Cooking oils play a pivotal role in our culinary adventures, adding flavors and textures to our favorite dishes. However, not all cooking oils are created equal, and their health implications should be carefully considered. In this topic of the week, we’ll delve into the benefits and drawbacks of various cooking oils, highlighting the top three healthiest choices. We’ll also discuss the “Whole Food Plant-Based (WFPB)” diet’s stance on oil consumption and explore the shift in perception towards canola oil. Lastly, we’ll touch upon the impact of cooking at high temperatures on the health properties of oils. In the end, we’ll recommend the top one or two oils to keep for cost and freshness.
The Top 3 Healthiest Oils and Why They Are Recommended:
1. Extra Virgin Olive Oil: Rich in monounsaturated fats and antioxidants, extra virgin olive oil is renowned for its heart-healthy benefits. These fats help lower bad cholesterol levels and reduce the risk of heart disease. Moreover, its antioxidants combat inflammation and oxidative stress, promoting overall well-being. For best results, use extra virgin olive oil in salad dressings and low-heat cooking (we will discuss more of this below). This is our go-to STAPLE oil because of its versatility and taste profile and a drizzle of it is the starting ingredient to the majority of our EASY PLANT BASED RECIPES.
2. Avocado Oil: Extracted from the nutrient-packed avocado fruit, avocado oil is another excellent choice. It contains high levels of monounsaturated fats, potassium, and vitamins E and K. These nutrients support cardiovascular health and aid in nutrient absorption. Avocado oil has a higher smoke point than olive oil, making it suitable for medium to high-heat cooking and frying.
3. Coconut Oil: While controversial due to its high saturated fat content, coconut oil offers unique health benefits. Its medium-chain triglycerides (MCTs) can be quickly converted into energy and may help boost metabolism. This is our favorite baking oil hands down, it elevates a baked good from tasty to exceptional. However, moderation is key due to the saturated fat content.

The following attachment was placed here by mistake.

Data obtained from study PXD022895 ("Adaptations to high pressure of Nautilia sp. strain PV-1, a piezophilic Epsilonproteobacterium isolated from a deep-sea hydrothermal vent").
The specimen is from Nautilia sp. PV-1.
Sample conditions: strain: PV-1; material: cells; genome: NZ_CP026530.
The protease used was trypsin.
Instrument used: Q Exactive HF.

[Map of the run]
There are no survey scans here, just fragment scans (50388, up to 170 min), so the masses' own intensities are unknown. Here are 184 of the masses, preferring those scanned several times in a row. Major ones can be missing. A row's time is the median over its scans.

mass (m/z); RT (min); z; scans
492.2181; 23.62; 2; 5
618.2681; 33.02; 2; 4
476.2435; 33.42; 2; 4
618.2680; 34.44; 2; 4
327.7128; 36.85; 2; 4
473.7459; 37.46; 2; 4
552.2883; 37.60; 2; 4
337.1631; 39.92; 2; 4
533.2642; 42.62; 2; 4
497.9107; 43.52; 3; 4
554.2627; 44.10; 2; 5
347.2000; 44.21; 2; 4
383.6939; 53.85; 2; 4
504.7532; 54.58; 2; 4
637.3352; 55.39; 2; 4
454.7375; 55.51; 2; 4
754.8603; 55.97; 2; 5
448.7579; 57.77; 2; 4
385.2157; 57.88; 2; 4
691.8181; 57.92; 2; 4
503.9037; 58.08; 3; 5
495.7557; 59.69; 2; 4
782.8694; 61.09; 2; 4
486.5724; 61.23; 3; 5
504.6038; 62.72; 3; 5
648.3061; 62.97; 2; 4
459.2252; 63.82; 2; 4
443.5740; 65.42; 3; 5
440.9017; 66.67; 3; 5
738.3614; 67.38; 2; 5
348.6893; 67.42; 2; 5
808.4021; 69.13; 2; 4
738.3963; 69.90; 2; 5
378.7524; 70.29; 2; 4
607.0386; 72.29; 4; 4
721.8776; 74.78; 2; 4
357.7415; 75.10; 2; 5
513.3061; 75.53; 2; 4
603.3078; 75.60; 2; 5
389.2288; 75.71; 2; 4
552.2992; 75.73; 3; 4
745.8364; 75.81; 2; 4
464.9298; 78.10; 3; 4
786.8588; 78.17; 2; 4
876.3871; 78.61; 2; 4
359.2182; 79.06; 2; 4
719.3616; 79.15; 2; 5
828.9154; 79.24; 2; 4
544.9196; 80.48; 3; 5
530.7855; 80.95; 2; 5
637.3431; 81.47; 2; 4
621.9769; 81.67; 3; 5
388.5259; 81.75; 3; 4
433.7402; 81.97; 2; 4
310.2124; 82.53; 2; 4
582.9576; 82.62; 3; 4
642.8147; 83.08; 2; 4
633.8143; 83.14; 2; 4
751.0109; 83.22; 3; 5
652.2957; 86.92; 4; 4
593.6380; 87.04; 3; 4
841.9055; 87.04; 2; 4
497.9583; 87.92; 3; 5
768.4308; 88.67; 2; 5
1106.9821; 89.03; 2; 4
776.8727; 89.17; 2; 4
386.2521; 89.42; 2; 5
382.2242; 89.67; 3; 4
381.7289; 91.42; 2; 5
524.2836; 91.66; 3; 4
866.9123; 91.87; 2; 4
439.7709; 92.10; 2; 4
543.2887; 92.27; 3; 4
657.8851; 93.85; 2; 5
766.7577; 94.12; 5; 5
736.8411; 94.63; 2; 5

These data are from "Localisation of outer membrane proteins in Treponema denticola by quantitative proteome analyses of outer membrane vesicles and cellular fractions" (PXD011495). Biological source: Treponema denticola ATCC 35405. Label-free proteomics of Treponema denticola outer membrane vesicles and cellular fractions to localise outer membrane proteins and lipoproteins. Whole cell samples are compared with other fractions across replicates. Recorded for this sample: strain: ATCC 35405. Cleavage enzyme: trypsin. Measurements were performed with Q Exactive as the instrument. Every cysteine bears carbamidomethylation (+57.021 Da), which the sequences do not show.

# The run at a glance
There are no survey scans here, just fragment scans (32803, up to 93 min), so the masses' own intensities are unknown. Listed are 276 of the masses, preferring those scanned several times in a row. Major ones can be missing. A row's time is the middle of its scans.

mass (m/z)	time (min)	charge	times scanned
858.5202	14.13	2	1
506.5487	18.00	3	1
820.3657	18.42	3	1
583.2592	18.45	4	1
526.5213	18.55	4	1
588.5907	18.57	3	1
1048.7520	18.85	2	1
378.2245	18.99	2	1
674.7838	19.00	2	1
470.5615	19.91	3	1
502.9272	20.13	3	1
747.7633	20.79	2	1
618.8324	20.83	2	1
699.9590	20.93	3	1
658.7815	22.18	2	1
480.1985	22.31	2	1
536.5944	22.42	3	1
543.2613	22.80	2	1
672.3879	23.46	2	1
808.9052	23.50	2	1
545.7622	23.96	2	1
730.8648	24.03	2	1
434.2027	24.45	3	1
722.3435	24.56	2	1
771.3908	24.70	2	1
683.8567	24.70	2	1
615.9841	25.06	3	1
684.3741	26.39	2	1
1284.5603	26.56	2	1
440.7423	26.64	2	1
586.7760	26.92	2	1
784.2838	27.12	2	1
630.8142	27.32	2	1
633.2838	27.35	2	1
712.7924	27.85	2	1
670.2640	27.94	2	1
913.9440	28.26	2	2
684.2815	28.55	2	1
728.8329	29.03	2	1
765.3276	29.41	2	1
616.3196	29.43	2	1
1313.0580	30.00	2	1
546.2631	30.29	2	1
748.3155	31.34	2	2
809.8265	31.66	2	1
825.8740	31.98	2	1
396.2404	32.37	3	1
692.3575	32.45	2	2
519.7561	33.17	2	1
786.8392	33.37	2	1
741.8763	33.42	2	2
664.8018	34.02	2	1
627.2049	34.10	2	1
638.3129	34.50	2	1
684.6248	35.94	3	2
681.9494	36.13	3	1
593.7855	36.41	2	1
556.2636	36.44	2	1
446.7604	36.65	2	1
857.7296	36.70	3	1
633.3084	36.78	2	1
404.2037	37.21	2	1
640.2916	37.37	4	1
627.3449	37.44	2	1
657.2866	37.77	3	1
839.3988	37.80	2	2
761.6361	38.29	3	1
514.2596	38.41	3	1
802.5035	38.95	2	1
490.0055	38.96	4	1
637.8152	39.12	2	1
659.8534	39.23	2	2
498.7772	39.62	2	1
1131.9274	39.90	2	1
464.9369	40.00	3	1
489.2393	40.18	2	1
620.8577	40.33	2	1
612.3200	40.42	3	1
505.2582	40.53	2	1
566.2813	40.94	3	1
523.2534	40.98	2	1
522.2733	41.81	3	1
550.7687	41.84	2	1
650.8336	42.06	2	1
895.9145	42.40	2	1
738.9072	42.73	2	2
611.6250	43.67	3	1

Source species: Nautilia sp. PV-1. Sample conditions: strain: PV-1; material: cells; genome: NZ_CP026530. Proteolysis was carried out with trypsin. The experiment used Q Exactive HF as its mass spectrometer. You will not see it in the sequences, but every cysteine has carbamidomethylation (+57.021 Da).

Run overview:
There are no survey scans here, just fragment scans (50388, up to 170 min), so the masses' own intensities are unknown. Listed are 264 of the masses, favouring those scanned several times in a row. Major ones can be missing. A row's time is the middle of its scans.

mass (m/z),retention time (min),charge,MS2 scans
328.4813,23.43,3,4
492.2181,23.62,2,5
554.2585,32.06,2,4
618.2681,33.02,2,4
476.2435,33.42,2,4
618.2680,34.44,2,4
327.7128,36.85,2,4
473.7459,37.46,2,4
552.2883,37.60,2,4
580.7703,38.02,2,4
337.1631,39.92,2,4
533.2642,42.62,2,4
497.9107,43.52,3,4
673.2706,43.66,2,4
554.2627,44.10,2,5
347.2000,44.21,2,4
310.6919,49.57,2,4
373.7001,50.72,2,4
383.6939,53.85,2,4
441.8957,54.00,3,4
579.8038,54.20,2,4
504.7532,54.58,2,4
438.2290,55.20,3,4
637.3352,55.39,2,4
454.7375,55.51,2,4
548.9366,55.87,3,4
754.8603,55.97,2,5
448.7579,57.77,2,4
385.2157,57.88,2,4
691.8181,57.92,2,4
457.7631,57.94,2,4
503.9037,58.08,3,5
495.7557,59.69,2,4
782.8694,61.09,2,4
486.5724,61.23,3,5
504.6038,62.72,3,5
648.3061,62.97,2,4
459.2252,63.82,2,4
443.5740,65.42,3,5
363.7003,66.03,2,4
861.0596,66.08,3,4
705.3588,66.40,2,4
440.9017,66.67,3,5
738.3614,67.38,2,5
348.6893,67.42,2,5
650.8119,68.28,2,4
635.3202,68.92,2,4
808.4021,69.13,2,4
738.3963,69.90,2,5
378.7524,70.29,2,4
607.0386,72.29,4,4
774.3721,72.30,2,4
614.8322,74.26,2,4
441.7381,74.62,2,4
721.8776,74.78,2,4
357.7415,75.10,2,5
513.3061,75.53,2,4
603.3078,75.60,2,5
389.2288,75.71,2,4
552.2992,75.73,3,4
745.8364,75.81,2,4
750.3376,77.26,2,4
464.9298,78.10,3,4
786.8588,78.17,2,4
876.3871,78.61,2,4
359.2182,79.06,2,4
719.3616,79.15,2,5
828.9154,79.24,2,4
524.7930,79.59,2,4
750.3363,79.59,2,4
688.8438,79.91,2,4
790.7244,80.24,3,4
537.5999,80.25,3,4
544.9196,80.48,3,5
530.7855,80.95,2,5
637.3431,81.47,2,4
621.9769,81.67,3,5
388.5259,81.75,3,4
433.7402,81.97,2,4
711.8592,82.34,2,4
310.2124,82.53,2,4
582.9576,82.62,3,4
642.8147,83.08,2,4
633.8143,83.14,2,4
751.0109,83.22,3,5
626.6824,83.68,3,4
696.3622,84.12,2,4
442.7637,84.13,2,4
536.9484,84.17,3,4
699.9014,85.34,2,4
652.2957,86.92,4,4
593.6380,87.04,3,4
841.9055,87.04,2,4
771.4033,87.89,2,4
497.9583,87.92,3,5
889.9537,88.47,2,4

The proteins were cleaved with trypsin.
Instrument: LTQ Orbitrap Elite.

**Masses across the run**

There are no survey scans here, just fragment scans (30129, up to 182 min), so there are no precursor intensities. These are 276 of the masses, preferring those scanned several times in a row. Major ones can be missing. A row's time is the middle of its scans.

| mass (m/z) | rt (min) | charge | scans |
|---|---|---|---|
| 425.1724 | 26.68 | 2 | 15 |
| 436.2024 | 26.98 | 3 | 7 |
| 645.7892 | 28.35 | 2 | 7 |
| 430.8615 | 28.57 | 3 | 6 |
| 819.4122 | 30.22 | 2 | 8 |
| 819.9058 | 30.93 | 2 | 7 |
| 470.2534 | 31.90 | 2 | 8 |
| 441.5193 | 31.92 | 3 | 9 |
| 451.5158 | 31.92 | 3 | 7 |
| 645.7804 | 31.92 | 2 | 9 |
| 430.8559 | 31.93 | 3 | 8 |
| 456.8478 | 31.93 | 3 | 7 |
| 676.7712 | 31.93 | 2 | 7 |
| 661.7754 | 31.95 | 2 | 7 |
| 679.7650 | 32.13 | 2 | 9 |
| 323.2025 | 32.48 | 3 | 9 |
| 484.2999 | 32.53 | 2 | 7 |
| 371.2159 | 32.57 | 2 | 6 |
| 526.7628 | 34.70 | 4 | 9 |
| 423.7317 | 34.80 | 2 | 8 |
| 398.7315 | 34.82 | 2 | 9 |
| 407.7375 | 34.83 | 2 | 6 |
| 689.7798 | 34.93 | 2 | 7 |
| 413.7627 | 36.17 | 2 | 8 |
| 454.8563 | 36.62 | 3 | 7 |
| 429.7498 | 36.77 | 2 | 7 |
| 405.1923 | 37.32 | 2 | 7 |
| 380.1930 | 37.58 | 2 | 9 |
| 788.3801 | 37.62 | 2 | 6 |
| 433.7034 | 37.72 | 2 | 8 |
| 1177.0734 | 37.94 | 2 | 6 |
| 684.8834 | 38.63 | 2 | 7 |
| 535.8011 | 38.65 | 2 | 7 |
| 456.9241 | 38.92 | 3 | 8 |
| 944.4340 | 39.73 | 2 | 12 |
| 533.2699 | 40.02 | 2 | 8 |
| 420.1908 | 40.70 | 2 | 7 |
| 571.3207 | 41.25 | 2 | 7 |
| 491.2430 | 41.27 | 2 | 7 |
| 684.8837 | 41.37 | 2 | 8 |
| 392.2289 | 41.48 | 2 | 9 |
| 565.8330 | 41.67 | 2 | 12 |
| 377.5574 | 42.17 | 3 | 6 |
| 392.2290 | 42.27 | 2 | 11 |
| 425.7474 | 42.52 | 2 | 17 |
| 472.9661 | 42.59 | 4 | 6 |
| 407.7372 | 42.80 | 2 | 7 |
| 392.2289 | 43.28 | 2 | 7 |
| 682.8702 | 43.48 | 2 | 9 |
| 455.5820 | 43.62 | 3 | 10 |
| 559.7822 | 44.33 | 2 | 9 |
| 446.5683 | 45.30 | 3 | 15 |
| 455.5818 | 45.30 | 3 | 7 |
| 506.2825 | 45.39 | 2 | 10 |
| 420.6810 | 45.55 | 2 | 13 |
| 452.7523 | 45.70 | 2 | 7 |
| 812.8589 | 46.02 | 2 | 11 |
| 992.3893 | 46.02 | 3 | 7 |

The recommendation for Olive Oil and Avocado Oil come from the Healthline article “4 HEALTHIER COOKING OILS (AND 4 TO AVOID)” and the recommendation for Coconut Oil comes from the Healthline Article “10 EVIDENCE-BASED HEALTH BENEFITS OF COCONUT OIL.” These are both informative articles to check out.
The Whole Foods Plant Based Diet and Oil Consumption Philosophy:
The WFPB diet encourages a focus on unprocessed, whole plant foods to promote health and reduce the risk of chronic diseases. While oils like olive and avocado can have positive health impacts in small quantities, the WFPB diet suggests minimizing or eliminating their consumption. Whole plant foods contain natural fats and fiber that provide essential nutrients without the need for added oils. By avoiding oils, and substituting vegetable broth or simply water, individuals following the WFPB diet can reduce caloric intake and maintain a healthier lipid profile. FORKS OVER KNIVES has some great information on the philosophy behind this concept and is a great resource.
Canola Oil: Once Recommended, Now Possibly Considered Inflammatory:
Canola oil was once touted as a healthier option due to its low saturated fat content and high levels of omega-3 fatty acids. However, recent research has revealed concerns about its inflammatory properties. Canola oil is high in omega-6 fatty acids, which can lead to an imbalance with omega-3s and promote inflammation in the body. As a result, health experts now recommend limiting the use of canola oil and opting for healthier alternatives like olive or avocado oil, but if used in very small quantities the drawbacks are probably not significant.
Impact of Cooking at High Temperatures on Oils:
Cooking oils have specific smoke points, the temperature at which they start to break down and produce smoke. Heating oils beyond their smoke points can alter their health properties, turning healthy fats into harmful compounds. Olive oil, for example, has a lower smoke point, so it’s best used in low to medium-heat cooking. For high-heat cooking, consider using oils with higher smoke points, such as avocado oil or refined coconut oil.
Choosing the right cooking oils can significantly impact our health. The top three healthiest oils – extra virgin olive oil, avocado oil, and coconut oil (in moderation) – offer various health benefits, from reducing inflammation to supporting heart health. When cooking with oils, it’s essential to consider their smoke points to preserve their health properties. To keep things simple, extra virgin olive oil and avocado oil are the top choices, offering a balance between health benefits, cost-effectiveness, and freshness.